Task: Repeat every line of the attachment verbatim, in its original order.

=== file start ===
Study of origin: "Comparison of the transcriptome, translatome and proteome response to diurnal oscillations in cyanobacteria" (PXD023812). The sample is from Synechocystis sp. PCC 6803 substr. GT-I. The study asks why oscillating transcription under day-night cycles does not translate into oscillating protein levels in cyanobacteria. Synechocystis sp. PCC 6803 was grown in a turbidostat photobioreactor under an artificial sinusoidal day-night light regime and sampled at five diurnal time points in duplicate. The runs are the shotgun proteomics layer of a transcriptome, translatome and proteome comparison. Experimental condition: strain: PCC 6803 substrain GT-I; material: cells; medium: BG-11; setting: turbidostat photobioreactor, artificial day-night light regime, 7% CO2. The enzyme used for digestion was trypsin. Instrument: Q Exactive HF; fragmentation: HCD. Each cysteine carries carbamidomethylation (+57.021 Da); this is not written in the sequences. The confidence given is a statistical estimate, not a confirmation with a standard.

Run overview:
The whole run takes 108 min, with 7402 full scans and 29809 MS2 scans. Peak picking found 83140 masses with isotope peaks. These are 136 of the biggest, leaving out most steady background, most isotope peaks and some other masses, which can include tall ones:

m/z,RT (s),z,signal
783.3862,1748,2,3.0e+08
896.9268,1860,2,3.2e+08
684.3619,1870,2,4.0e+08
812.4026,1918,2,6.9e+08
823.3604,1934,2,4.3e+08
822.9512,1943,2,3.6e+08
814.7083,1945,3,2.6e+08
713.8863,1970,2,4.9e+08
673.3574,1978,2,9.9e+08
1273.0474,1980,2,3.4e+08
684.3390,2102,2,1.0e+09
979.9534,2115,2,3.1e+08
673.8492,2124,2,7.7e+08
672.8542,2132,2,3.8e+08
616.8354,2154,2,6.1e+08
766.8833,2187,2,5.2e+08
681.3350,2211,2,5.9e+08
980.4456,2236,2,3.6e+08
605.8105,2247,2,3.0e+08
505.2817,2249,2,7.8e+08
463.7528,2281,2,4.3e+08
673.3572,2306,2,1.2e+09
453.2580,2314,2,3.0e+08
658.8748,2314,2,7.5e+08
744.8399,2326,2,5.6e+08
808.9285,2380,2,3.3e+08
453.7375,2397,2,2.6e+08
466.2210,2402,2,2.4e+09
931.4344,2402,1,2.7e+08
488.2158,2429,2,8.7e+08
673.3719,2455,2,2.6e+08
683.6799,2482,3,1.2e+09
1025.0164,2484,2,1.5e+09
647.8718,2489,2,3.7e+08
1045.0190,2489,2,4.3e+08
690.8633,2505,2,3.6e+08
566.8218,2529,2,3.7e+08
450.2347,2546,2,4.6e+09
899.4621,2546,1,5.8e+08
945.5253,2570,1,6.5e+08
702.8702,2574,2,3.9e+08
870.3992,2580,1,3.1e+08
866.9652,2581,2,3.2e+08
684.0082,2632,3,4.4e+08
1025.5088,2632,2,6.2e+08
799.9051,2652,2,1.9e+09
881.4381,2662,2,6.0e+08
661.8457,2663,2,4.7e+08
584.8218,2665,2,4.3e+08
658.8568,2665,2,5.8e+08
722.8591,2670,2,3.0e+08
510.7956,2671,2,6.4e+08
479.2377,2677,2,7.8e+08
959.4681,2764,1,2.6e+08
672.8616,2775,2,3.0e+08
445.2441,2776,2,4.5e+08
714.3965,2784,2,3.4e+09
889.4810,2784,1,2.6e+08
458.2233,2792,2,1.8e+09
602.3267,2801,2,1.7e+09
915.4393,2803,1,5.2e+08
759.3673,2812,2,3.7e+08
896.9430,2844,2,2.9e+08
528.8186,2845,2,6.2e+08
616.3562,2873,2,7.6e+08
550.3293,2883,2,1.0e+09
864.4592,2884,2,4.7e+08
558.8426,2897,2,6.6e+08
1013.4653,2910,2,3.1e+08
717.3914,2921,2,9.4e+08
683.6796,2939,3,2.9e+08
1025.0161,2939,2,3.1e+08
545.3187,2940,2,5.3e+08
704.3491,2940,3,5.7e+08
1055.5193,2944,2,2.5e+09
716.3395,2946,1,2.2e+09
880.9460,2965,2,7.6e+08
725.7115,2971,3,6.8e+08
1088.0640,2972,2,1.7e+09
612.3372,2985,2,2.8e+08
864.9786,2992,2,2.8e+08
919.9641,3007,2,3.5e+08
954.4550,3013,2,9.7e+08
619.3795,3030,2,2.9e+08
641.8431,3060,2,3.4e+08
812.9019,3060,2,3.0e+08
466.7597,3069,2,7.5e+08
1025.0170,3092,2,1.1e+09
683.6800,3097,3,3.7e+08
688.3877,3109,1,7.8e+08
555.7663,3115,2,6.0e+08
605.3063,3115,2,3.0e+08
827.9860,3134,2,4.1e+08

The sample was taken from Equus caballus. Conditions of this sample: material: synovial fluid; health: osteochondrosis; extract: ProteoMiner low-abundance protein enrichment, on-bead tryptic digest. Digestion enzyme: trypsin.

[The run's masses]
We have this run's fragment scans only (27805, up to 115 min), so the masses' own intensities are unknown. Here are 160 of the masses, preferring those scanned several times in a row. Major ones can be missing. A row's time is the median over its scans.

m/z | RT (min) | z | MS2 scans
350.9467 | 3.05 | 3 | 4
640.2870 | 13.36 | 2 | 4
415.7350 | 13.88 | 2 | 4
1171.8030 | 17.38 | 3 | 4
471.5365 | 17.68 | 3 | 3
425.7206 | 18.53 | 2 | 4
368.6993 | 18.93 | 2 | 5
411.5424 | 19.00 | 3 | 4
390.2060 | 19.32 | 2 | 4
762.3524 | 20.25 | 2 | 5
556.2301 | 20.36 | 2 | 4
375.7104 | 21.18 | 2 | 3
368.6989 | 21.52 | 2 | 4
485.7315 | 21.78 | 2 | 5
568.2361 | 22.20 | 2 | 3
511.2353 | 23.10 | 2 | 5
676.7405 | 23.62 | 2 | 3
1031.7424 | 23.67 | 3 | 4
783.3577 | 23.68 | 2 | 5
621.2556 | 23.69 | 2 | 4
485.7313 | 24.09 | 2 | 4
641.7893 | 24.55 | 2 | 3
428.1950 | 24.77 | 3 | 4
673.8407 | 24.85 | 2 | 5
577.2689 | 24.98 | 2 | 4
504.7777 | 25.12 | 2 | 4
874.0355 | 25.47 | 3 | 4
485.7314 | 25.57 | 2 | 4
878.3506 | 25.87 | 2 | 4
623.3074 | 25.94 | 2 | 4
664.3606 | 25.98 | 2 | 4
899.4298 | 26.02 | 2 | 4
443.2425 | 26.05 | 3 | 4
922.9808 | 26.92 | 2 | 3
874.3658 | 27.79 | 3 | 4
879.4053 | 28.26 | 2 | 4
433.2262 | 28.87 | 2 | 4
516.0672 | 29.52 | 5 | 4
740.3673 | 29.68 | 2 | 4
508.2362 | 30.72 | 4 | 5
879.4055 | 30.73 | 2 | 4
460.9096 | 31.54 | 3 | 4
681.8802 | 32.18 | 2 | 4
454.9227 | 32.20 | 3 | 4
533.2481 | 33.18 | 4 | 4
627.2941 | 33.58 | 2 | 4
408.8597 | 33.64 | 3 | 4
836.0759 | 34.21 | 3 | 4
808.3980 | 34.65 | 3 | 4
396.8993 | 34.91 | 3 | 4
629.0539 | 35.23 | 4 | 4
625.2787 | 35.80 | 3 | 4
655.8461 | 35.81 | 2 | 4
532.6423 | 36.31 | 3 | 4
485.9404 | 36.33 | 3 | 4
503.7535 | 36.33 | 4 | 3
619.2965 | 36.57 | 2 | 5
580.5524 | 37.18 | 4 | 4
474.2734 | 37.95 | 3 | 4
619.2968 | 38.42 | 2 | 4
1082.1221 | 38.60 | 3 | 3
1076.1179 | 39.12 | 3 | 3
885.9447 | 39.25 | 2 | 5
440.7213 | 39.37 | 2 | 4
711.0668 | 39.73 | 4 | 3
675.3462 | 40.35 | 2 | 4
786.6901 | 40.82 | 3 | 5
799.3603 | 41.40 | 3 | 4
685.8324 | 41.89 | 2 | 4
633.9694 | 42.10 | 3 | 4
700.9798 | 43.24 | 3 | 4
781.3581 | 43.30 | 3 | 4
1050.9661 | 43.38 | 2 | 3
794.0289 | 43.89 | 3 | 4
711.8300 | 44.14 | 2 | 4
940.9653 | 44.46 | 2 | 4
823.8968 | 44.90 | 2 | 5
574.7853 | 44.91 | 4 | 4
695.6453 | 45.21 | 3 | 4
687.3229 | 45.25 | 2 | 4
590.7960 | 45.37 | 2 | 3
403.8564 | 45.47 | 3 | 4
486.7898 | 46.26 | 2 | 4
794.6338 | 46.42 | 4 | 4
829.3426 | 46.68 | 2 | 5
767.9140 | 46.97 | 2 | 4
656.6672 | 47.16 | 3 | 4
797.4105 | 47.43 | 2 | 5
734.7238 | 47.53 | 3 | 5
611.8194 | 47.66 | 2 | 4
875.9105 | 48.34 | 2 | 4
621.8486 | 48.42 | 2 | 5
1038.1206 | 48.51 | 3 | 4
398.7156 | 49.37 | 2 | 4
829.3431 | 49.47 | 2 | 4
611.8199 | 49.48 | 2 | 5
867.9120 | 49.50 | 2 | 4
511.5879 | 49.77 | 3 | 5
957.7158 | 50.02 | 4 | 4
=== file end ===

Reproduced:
Study of origin: "Comparison of the transcriptome, translatome and proteome response to diurnal oscillations in cyanobacteria" (PXD023812). The sample is from Synechocystis sp. PCC 6803 substr. GT-I. The study asks why oscillating transcription under day-night cycles does not translate into oscillating protein levels in cyanobacteria. Synechocystis sp. PCC 6803 was grown in a turbidostat photobioreactor under an artificial sinusoidal day-night light regime and sampled at five diurnal time points in duplicate. The runs are the shotgun proteomics layer of a transcriptome, translatome and proteome comparison. Experimental condition: strain: PCC 6803 substrain GT-I; material: cells; medium: BG-11; setting: turbidostat photobioreactor, artificial day-night light regime, 7% CO2. The enzyme used for digestion was trypsin. Instrument: Q Exactive HF; fragmentation: HCD. Each cysteine carries carbamidomethylation (+57.021 Da); this is not written in the sequences. The confidence given is a statistical estimate, not a confirmation with a standard.

Run overview:
The whole run takes 108 min, with 7402 full scans and 29809 MS2 scans. Peak picking found 83140 masses with isotope peaks. These are 136 of the biggest, leaving out most steady background, most isotope peaks and some other masses, which can include tall ones:

m/z,RT (s),z,signal
783.3862,1748,2,3.0e+08
896.9268,1860,2,3.2e+08
684.3619,1870,2,4.0e+08
812.4026,1918,2,6.9e+08
823.3604,1934,2,4.3e+08
822.9512,1943,2,3.6e+08
814.7083,1945,3,2.6e+08
713.8863,1970,2,4.9e+08
673.3574,1978,2,9.9e+08
1273.0474,1980,2,3.4e+08
684.3390,2102,2,1.0e+09
979.9534,2115,2,3.1e+08
673.8492,2124,2,7.7e+08
672.8542,2132,2,3.8e+08
616.8354,2154,2,6.1e+08
766.8833,2187,2,5.2e+08
681.3350,2211,2,5.9e+08
980.4456,2236,2,3.6e+08
605.8105,2247,2,3.0e+08
505.2817,2249,2,7.8e+08
463.7528,2281,2,4.3e+08
673.3572,2306,2,1.2e+09
453.2580,2314,2,3.0e+08
658.8748,2314,2,7.5e+08
744.8399,2326,2,5.6e+08
808.9285,2380,2,3.3e+08
453.7375,2397,2,2.6e+08
466.2210,2402,2,2.4e+09
931.4344,2402,1,2.7e+08
488.2158,2429,2,8.7e+08
673.3719,2455,2,2.6e+08
683.6799,2482,3,1.2e+09
1025.0164,2484,2,1.5e+09
647.8718,2489,2,3.7e+08
1045.0190,2489,2,4.3e+08
690.8633,2505,2,3.6e+08
566.8218,2529,2,3.7e+08
450.2347,2546,2,4.6e+09
899.4621,2546,1,5.8e+08
945.5253,2570,1,6.5e+08
702.8702,2574,2,3.9e+08
870.3992,2580,1,3.1e+08
866.9652,2581,2,3.2e+08
684.0082,2632,3,4.4e+08
1025.5088,2632,2,6.2e+08
799.9051,2652,2,1.9e+09
881.4381,2662,2,6.0e+08
661.8457,2663,2,4.7e+08
584.8218,2665,2,4.3e+08
658.8568,2665,2,5.8e+08
722.8591,2670,2,3.0e+08
510.7956,2671,2,6.4e+08
479.2377,2677,2,7.8e+08
959.4681,2764,1,2.6e+08
672.8616,2775,2,3.0e+08
445.2441,2776,2,4.5e+08
714.3965,2784,2,3.4e+09
889.4810,2784,1,2.6e+08
458.2233,2792,2,1.8e+09
602.3267,2801,2,1.7e+09
915.4393,2803,1,5.2e+08
759.3673,2812,2,3.7e+08
896.9430,2844,2,2.9e+08
528.8186,2845,2,6.2e+08
616.3562,2873,2,7.6e+08
550.3293,2883,2,1.0e+09
864.4592,2884,2,4.7e+08
558.8426,2897,2,6.6e+08
1013.4653,2910,2,3.1e+08
717.3914,2921,2,9.4e+08
683.6796,2939,3,2.9e+08
1025.0161,2939,2,3.1e+08
545.3187,2940,2,5.3e+08
704.3491,2940,3,5.7e+08
1055.5193,2944,2,2.5e+09
716.3395,2946,1,2.2e+09
880.9460,2965,2,7.6e+08
725.7115,2971,3,6.8e+08
1088.0640,2972,2,1.7e+09
612.3372,2985,2,2.8e+08
864.9786,2992,2,2.8e+08
919.9641,3007,2,3.5e+08
954.4550,3013,2,9.7e+08
619.3795,3030,2,2.9e+08
641.8431,3060,2,3.4e+08
812.9019,3060,2,3.0e+08
466.7597,3069,2,7.5e+08
1025.0170,3092,2,1.1e+09
683.6800,3097,3,3.7e+08
688.3877,3109,1,7.8e+08
555.7663,3115,2,6.0e+08
605.3063,3115,2,3.0e+08
827.9860,3134,2,4.1e+08

The sample was taken from Equus caballus. Conditions of this sample: material: synovial fluid; health: osteochondrosis; extract: ProteoMiner low-abundance protein enrichment, on-bead tryptic digest. Digestion enzyme: trypsin.

[The run's masses]
We have this run's fragment scans only (27805, up to 115 min), so the masses' own intensities are unknown. Here are 160 of the masses, preferring those scanned several times in a row. Major ones can be missing. A row's time is the median over its scans.

m/z | RT (min) | z | MS2 scans
350.9467 | 3.05 | 3 | 4
640.2870 | 13.36 | 2 | 4
415.7350 | 13.88 | 2 | 4
1171.8030 | 17.38 | 3 | 4
471.5365 | 17.68 | 3 | 3
425.7206 | 18.53 | 2 | 4
368.6993 | 18.93 | 2 | 5
411.5424 | 19.00 | 3 | 4
390.2060 | 19.32 | 2 | 4
762.3524 | 20.25 | 2 | 5
556.2301 | 20.36 | 2 | 4
375.7104 | 21.18 | 2 | 3
368.6989 | 21.52 | 2 | 4
485.7315 | 21.78 | 2 | 5
568.2361 | 22.20 | 2 | 3
511.2353 | 23.10 | 2 | 5
676.7405 | 23.62 | 2 | 3
1031.7424 | 23.67 | 3 | 4
783.3577 | 23.68 | 2 | 5
621.2556 | 23.69 | 2 | 4
485.7313 | 24.09 | 2 | 4
641.7893 | 24.55 | 2 | 3
428.1950 | 24.77 | 3 | 4
673.8407 | 24.85 | 2 | 5
577.2689 | 24.98 | 2 | 4
504.7777 | 25.12 | 2 | 4
874.0355 | 25.47 | 3 | 4
485.7314 | 25.57 | 2 | 4
878.3506 | 25.87 | 2 | 4
623.3074 | 25.94 | 2 | 4
664.3606 | 25.98 | 2 | 4
899.4298 | 26.02 | 2 | 4
443.2425 | 26.05 | 3 | 4
922.9808 | 26.92 | 2 | 3
874.3658 | 27.79 | 3 | 4
879.4053 | 28.26 | 2 | 4
433.2262 | 28.87 | 2 | 4
516.0672 | 29.52 | 5 | 4
740.3673 | 29.68 | 2 | 4
508.2362 | 30.72 | 4 | 5
879.4055 | 30.73 | 2 | 4
460.9096 | 31.54 | 3 | 4
681.8802 | 32.18 | 2 | 4
454.9227 | 32.20 | 3 | 4
533.2481 | 33.18 | 4 | 4
627.2941 | 33.58 | 2 | 4
408.8597 | 33.64 | 3 | 4
836.0759 | 34.21 | 3 | 4
808.3980 | 34.65 | 3 | 4
396.8993 | 34.91 | 3 | 4
629.0539 | 35.23 | 4 | 4
625.2787 | 35.80 | 3 | 4
655.8461 | 35.81 | 2 | 4
532.6423 | 36.31 | 3 | 4
485.9404 | 36.33 | 3 | 4
503.7535 | 36.33 | 4 | 3
619.2965 | 36.57 | 2 | 5
580.5524 | 37.18 | 4 | 4
474.2734 | 37.95 | 3 | 4
619.2968 | 38.42 | 2 | 4
1082.1221 | 38.60 | 3 | 3
1076.1179 | 39.12 | 3 | 3
885.9447 | 39.25 | 2 | 5
440.7213 | 39.37 | 2 | 4
711.0668 | 39.73 | 4 | 3
675.3462 | 40.35 | 2 | 4
786.6901 | 40.82 | 3 | 5
799.3603 | 41.40 | 3 | 4
685.8324 | 41.89 | 2 | 4
633.9694 | 42.10 | 3 | 4
700.9798 | 43.24 | 3 | 4
781.3581 | 43.30 | 3 | 4
1050.9661 | 43.38 | 2 | 3
794.0289 | 43.89 | 3 | 4
711.8300 | 44.14 | 2 | 4
940.9653 | 44.46 | 2 | 4
823.8968 | 44.90 | 2 | 5
574.7853 | 44.91 | 4 | 4
695.6453 | 45.21 | 3 | 4
687.3229 | 45.25 | 2 | 4
590.7960 | 45.37 | 2 | 3
403.8564 | 45.47 | 3 | 4
486.7898 | 46.26 | 2 | 4
794.6338 | 46.42 | 4 | 4
829.3426 | 46.68 | 2 | 5
767.9140 | 46.97 | 2 | 4
656.6672 | 47.16 | 3 | 4
797.4105 | 47.43 | 2 | 5
734.7238 | 47.53 | 3 | 5
611.8194 | 47.66 | 2 | 4
875.9105 | 48.34 | 2 | 4
621.8486 | 48.42 | 2 | 5
1038.1206 | 48.51 | 3 | 4
398.7156 | 49.37 | 2 | 4
829.3431 | 49.47 | 2 | 4
611.8199 | 49.48 | 2 | 5
867.9120 | 49.50 | 2 | 4
511.5879 | 49.77 | 3 | 5
957.7158 | 50.02 | 4 | 4